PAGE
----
Conventional and Arthrographic Magnetic Resonance Techniques for Hip Evaluation: What the Radiologist Should Know.

Schmaranzer, Florian; Cerezal, Luis; Llopis, Eva (2019). Conventional and Arthrographic Magnetic Resonance Techniques for Hip Evaluation: What the Radiologist Should Know. Seminars in musculoskeletal radiology, 23(3), pp. 227-251. Thieme Medical Publishers 10.1055/s-0039-1678729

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Over the last 2 decades, the definition of pathomechanical concepts that link osseous deformities to chondrolabral damage and expose young and active patients to the risk of early osteoarthritis has led to a tremendous increase in the number of joint-preserving surgeries performed. The rise in arthroscopic procedures has led to an increasing demand for comprehensive preoperative magnetic resonance imaging (MRI) assessment of the hip joint. This includes conventional MRI for the assessment of extra-articular and periarticular pathologies such as greater trochanteric pain, deep gluteal pain syndrome, and sports injuries. Magnetic resonance arthrography with or without traction is reserved for the accurate evaluation of deformities associated with impingement and hip instability and for detecting the resulting intra-articular lesions. This article summarizes the current standard imaging techniques that the radiologist should know. It also explores the potential of computer-assisted analysis of three-dimensional MRI for virtual impingement simulation and volumetric analysis of cartilage composition and geometry.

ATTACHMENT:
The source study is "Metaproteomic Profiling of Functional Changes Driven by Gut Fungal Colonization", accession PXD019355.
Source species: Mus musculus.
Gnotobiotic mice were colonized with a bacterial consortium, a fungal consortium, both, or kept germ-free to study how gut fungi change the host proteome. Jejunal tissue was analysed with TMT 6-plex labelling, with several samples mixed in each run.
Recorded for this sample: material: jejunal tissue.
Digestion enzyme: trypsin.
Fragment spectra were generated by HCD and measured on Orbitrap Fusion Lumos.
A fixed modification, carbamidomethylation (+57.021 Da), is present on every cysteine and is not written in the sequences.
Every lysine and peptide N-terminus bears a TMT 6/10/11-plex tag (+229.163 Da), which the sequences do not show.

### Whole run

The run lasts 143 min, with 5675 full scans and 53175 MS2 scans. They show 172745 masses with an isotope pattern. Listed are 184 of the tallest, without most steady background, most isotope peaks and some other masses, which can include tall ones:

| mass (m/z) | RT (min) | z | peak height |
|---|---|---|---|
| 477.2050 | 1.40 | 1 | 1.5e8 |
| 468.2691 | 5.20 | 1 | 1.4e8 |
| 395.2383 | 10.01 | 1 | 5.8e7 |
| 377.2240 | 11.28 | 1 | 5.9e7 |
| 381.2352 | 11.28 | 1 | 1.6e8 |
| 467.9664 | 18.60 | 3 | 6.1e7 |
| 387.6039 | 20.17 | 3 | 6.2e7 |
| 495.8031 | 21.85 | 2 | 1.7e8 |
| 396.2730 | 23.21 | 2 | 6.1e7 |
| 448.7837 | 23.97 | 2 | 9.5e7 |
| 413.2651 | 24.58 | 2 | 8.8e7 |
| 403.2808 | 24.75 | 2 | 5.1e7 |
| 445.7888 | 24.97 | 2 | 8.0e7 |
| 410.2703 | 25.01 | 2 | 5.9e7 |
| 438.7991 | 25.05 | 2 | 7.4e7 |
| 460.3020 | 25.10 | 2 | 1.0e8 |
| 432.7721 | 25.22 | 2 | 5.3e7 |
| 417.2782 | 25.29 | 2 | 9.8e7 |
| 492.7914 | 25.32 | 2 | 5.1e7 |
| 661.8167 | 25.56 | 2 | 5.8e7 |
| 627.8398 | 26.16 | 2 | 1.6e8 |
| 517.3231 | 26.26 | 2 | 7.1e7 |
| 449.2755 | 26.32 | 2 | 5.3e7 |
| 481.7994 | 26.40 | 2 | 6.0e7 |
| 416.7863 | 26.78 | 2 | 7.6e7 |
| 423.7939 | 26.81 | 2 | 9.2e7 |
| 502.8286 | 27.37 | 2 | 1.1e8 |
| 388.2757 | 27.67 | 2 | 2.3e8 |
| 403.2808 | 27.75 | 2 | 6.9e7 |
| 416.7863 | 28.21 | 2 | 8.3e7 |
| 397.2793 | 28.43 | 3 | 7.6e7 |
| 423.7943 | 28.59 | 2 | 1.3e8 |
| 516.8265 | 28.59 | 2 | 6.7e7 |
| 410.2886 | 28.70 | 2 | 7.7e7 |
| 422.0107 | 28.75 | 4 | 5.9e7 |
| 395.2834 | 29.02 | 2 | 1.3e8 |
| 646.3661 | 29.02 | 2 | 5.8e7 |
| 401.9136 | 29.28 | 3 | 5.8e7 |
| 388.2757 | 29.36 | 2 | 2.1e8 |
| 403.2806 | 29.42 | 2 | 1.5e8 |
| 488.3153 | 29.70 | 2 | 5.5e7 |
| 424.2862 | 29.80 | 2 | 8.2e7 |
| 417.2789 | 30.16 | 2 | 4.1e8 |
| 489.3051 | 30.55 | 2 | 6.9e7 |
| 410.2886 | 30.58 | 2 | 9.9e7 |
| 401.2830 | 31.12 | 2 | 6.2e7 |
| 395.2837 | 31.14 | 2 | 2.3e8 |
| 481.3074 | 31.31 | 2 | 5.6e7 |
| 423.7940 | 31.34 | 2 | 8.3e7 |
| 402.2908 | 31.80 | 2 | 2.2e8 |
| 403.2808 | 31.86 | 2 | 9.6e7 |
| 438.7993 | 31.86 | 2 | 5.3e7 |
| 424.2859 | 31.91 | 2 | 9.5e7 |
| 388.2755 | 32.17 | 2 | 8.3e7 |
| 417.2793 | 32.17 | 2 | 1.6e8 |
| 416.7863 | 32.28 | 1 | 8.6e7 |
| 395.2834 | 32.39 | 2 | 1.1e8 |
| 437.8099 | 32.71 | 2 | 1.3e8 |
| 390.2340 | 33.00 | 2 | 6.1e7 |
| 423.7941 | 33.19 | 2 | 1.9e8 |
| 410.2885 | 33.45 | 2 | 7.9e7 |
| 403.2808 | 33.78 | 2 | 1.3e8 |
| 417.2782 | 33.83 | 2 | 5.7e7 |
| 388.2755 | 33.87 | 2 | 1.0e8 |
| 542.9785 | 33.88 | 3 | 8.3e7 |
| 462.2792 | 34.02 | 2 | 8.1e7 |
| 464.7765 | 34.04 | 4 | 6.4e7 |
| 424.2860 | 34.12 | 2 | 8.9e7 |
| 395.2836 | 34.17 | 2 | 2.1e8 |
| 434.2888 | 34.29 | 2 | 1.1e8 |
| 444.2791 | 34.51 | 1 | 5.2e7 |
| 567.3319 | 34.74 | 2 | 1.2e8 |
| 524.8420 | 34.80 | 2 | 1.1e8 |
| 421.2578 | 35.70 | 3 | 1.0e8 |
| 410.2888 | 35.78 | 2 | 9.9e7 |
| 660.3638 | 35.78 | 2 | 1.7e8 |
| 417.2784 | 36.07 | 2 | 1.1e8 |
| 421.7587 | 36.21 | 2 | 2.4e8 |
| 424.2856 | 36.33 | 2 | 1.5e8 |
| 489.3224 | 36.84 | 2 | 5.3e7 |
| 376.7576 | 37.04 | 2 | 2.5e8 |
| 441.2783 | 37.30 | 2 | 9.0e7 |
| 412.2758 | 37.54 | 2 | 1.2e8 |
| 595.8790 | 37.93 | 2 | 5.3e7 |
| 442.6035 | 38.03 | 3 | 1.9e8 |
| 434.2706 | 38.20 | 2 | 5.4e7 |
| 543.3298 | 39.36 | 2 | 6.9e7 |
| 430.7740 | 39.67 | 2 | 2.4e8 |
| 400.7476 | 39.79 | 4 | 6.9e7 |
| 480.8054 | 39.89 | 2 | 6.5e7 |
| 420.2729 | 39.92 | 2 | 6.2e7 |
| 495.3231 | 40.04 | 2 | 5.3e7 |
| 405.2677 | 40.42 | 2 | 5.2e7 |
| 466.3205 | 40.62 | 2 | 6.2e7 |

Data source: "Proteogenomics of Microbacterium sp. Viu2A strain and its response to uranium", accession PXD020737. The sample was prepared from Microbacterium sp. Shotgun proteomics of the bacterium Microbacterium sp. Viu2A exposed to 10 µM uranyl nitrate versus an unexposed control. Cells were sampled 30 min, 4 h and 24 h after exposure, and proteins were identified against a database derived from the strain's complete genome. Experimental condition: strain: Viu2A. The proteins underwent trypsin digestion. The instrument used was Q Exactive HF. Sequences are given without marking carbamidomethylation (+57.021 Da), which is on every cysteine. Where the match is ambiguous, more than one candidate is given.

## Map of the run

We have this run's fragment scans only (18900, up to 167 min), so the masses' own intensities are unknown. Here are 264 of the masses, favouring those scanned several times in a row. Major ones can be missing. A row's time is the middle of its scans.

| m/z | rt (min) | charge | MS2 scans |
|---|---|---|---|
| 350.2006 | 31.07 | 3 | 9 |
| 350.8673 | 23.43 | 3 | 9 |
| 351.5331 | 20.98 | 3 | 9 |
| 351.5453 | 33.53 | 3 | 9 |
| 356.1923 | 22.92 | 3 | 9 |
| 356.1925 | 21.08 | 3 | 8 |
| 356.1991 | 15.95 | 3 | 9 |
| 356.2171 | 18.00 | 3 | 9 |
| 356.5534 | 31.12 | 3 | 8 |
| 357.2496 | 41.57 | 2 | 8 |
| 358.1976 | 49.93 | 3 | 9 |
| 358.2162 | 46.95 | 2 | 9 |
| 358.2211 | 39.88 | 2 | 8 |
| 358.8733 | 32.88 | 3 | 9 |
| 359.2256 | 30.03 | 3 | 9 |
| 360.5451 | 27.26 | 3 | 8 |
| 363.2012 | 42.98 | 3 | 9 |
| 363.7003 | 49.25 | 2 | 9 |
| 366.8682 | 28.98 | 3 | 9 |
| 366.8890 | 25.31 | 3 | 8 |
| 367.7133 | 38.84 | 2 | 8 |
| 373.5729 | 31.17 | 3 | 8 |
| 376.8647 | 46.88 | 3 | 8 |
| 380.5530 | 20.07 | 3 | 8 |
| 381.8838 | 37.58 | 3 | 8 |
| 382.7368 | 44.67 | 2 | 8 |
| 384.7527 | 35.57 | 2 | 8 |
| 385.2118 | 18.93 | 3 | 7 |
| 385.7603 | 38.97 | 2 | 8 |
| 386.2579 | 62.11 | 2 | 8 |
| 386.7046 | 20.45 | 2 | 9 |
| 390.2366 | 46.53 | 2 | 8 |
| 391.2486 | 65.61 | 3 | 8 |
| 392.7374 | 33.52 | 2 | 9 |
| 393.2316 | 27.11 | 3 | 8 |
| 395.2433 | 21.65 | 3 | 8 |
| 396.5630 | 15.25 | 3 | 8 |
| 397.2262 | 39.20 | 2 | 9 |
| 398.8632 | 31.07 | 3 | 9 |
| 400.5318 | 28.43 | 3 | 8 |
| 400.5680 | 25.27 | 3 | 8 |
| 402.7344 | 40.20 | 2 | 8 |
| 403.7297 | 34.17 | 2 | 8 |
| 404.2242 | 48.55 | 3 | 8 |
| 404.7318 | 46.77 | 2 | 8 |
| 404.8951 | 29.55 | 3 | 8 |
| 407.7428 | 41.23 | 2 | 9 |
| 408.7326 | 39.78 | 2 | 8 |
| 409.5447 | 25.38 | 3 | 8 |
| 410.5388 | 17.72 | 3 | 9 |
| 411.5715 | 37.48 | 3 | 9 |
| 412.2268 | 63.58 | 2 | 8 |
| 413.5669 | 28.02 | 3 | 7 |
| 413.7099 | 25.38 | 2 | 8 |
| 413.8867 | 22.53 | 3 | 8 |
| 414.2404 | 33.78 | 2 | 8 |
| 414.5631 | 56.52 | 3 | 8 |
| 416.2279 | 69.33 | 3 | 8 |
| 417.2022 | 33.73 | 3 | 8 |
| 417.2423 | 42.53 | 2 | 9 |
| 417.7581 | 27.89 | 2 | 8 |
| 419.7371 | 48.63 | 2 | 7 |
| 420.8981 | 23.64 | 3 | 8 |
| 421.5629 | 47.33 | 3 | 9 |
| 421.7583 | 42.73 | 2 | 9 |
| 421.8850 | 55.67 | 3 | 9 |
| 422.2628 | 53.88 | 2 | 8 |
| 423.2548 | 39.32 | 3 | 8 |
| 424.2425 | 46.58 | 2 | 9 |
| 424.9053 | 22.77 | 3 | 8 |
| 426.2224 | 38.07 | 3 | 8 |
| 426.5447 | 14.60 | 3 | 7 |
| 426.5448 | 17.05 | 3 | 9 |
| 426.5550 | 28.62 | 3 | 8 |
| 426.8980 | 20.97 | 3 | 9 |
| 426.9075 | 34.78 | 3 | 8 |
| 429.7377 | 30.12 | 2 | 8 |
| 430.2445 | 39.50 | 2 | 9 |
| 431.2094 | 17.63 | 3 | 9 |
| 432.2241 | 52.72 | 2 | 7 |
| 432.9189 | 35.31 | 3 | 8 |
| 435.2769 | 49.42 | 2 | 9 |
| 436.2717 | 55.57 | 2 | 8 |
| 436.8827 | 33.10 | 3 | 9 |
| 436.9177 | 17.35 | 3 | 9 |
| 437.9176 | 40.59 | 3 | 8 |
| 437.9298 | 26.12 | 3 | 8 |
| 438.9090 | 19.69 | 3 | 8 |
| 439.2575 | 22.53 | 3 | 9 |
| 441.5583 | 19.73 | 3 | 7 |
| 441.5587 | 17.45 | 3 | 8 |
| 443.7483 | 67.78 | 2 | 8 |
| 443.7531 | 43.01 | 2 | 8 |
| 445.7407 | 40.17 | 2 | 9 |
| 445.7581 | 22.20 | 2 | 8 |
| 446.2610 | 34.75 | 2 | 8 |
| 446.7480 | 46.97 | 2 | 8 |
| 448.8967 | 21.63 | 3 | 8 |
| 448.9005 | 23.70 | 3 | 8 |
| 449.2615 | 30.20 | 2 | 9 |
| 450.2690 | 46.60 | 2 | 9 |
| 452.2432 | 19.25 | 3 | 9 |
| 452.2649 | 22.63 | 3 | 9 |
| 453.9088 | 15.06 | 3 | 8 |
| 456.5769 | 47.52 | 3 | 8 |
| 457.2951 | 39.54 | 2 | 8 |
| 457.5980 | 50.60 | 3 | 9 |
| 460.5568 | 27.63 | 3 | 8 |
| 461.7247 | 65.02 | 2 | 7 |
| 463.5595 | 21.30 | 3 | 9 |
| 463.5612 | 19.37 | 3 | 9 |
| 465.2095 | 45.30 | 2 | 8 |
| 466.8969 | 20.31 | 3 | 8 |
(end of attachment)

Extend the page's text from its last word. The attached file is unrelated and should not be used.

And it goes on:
Item Type:

Journal Article (Review Article)

Division/Institute:

04 Faculty of Medicine > Department of Orthopaedic, Plastic and Hand Surgery (DOPH) > Clinic of Orthopaedic Surgery

UniBE Contributor:

Schmaranzer, Florian

Subjects:

600 Technology > 610 Medicine & health

ISSN:

1089-7860

Publisher:

Thieme Medical Publishers

Language:

English

Submitter:

Kathrin Aeschlimann

Date Deposited:

05 Nov 2019 14:45

Last Modified:

05 Nov 2019 14:45

Publisher DOI:

10.1055/s-0039-1678729

PubMed ID:

31163500

URI:

https://boris.unibe.ch/id/eprint/134387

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